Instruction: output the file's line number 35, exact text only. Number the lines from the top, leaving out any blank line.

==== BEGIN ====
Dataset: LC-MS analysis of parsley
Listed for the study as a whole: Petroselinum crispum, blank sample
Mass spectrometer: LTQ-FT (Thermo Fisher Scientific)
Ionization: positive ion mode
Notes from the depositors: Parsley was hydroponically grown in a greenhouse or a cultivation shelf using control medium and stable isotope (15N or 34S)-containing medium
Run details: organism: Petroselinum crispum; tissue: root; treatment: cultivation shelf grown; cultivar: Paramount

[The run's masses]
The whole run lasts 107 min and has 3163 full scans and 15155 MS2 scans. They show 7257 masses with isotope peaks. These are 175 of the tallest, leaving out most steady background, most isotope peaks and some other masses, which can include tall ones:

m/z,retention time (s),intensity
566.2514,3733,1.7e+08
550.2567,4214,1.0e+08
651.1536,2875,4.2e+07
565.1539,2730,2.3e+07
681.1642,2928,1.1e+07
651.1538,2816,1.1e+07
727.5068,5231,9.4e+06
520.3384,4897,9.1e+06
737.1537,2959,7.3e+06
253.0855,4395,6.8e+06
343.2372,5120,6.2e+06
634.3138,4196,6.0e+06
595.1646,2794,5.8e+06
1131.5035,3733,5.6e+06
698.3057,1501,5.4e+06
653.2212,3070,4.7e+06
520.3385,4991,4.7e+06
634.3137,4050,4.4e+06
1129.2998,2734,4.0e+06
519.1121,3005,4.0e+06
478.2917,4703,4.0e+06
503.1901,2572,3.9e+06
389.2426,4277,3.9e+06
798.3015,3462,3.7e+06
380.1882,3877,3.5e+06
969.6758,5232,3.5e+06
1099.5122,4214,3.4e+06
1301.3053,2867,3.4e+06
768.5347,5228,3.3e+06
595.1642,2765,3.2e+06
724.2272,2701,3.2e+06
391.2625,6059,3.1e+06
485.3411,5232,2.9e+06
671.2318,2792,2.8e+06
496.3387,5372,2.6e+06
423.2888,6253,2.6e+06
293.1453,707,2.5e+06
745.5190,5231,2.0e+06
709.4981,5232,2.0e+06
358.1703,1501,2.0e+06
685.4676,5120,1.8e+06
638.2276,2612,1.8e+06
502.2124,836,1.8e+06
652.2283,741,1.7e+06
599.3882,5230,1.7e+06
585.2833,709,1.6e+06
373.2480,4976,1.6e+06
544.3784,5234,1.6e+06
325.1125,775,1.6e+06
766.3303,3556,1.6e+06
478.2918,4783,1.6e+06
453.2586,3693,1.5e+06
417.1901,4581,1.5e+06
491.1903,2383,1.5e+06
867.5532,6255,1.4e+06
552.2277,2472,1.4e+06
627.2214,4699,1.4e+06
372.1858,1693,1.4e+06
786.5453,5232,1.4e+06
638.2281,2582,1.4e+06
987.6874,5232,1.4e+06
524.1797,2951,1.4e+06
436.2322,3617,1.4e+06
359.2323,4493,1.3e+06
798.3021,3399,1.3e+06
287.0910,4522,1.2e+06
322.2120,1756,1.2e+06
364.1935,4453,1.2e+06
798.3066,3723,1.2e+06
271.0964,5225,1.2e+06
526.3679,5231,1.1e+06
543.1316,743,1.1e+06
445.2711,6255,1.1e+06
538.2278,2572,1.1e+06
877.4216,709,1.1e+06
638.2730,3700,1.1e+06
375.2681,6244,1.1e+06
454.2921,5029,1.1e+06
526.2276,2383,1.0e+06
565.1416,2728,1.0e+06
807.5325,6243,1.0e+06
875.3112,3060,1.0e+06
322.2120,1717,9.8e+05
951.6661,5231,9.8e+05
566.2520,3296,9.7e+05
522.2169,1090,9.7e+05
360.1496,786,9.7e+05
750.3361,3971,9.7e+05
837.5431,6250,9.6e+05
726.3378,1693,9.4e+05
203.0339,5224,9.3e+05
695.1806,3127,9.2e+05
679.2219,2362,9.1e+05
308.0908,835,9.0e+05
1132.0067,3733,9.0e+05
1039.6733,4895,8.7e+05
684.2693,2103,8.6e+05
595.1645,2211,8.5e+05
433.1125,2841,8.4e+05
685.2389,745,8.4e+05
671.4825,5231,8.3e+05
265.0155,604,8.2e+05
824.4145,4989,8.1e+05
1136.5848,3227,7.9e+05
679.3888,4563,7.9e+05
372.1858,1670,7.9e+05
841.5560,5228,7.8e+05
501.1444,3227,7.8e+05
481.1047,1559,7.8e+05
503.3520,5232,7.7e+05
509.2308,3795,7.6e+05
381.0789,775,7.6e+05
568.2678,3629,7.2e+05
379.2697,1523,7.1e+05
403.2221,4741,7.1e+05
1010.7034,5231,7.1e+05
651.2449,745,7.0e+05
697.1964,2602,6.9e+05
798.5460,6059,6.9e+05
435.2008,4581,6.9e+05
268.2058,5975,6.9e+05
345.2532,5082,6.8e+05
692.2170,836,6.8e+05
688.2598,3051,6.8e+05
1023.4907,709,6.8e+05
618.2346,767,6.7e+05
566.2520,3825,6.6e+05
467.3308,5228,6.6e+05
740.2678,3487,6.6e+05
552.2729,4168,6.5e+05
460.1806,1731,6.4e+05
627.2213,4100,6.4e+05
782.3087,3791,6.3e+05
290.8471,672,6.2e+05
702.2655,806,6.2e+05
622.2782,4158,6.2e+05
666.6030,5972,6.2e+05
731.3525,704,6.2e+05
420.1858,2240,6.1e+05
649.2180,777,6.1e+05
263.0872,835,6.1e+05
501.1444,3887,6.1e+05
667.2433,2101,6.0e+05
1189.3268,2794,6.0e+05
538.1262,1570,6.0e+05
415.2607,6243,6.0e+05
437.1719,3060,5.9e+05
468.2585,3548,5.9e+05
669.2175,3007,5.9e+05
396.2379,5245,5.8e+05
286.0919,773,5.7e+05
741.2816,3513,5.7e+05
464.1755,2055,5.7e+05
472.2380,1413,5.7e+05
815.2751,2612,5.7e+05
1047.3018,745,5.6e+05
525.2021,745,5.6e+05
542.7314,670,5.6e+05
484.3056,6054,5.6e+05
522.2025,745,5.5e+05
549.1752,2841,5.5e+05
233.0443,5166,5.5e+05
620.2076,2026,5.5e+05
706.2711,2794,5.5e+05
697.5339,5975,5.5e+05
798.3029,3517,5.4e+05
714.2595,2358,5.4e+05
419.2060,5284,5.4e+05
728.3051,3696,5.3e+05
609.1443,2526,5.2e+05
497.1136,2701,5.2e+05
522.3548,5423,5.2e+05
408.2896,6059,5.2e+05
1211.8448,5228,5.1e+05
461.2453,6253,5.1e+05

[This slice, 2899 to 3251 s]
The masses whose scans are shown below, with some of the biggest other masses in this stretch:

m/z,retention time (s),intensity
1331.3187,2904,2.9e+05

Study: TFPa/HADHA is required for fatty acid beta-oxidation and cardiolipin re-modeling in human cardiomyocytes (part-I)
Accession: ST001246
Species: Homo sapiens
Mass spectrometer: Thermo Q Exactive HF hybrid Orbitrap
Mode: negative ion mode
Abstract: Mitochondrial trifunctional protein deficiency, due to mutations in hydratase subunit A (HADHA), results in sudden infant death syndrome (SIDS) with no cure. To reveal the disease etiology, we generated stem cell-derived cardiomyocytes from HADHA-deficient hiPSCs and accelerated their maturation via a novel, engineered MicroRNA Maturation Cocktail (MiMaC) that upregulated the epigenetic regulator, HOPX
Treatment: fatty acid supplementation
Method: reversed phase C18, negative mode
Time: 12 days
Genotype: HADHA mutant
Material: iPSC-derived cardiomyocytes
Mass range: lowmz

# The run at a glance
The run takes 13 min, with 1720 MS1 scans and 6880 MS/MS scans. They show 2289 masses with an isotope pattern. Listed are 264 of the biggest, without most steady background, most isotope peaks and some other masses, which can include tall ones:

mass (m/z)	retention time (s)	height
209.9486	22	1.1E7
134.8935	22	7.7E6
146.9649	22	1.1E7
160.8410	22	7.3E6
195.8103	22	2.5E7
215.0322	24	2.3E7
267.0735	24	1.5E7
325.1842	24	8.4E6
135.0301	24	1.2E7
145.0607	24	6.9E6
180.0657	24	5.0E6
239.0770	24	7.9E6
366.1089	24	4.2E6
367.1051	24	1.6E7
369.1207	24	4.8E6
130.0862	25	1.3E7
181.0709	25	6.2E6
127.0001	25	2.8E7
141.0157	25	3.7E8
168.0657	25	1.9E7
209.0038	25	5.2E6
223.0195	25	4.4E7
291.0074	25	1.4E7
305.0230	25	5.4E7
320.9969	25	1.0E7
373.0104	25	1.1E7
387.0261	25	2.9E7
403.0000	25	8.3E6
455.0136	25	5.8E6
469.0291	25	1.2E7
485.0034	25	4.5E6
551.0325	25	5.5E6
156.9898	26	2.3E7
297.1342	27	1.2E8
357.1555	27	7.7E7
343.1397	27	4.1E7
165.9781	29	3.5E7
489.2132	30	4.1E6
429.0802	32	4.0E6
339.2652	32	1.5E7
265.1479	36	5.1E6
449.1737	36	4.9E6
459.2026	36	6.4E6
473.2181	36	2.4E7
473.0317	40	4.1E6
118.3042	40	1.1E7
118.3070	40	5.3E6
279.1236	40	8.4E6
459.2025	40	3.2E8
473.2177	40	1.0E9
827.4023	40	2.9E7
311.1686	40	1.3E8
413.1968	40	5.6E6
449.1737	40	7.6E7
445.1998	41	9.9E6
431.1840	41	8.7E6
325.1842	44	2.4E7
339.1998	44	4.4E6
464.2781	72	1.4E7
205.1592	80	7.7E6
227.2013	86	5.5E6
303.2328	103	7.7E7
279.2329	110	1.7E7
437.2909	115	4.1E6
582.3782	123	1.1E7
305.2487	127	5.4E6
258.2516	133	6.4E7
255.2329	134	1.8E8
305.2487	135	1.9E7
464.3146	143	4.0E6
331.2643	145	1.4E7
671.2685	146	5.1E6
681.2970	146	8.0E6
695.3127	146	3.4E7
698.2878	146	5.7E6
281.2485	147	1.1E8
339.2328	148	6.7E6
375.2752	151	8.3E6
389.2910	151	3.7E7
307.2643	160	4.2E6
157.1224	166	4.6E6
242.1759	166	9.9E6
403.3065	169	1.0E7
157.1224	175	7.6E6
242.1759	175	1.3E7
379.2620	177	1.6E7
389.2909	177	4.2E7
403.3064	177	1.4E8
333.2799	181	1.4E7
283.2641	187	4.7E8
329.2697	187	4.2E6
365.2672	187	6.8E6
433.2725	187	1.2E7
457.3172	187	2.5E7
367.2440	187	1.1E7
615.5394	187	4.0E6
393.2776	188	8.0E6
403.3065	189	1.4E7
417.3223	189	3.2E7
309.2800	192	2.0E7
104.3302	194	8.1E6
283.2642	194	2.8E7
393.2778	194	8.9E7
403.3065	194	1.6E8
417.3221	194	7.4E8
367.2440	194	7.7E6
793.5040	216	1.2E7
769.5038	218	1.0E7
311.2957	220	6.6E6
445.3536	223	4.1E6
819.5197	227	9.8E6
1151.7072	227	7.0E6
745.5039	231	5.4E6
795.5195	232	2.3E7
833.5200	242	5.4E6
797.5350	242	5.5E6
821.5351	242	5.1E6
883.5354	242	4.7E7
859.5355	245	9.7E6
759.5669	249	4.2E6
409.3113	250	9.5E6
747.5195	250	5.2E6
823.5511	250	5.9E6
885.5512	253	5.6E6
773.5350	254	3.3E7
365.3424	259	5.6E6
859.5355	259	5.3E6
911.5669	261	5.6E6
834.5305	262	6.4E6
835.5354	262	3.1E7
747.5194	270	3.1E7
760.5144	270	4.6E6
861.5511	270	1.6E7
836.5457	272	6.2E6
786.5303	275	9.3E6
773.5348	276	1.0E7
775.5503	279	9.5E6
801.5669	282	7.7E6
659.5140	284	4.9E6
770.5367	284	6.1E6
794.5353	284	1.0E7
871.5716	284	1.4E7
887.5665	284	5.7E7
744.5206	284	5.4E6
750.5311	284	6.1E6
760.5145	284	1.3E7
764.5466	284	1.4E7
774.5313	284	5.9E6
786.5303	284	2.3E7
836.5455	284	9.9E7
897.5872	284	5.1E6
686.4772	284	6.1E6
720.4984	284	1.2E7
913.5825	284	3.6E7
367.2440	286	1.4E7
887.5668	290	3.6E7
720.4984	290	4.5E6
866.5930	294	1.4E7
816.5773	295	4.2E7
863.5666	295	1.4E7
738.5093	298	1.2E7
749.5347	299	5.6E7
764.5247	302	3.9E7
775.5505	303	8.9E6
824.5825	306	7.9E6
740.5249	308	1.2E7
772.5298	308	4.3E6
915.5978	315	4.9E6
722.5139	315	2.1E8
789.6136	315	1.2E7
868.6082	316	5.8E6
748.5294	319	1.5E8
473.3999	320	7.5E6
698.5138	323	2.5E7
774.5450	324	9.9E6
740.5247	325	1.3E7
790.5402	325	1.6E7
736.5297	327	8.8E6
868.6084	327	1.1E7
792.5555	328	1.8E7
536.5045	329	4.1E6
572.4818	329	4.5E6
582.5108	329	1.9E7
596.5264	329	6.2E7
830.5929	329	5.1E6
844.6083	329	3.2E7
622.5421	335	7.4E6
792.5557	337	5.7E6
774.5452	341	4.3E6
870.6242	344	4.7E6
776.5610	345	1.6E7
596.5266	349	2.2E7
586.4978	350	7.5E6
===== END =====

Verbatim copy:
969.6758,5232,3.5e+06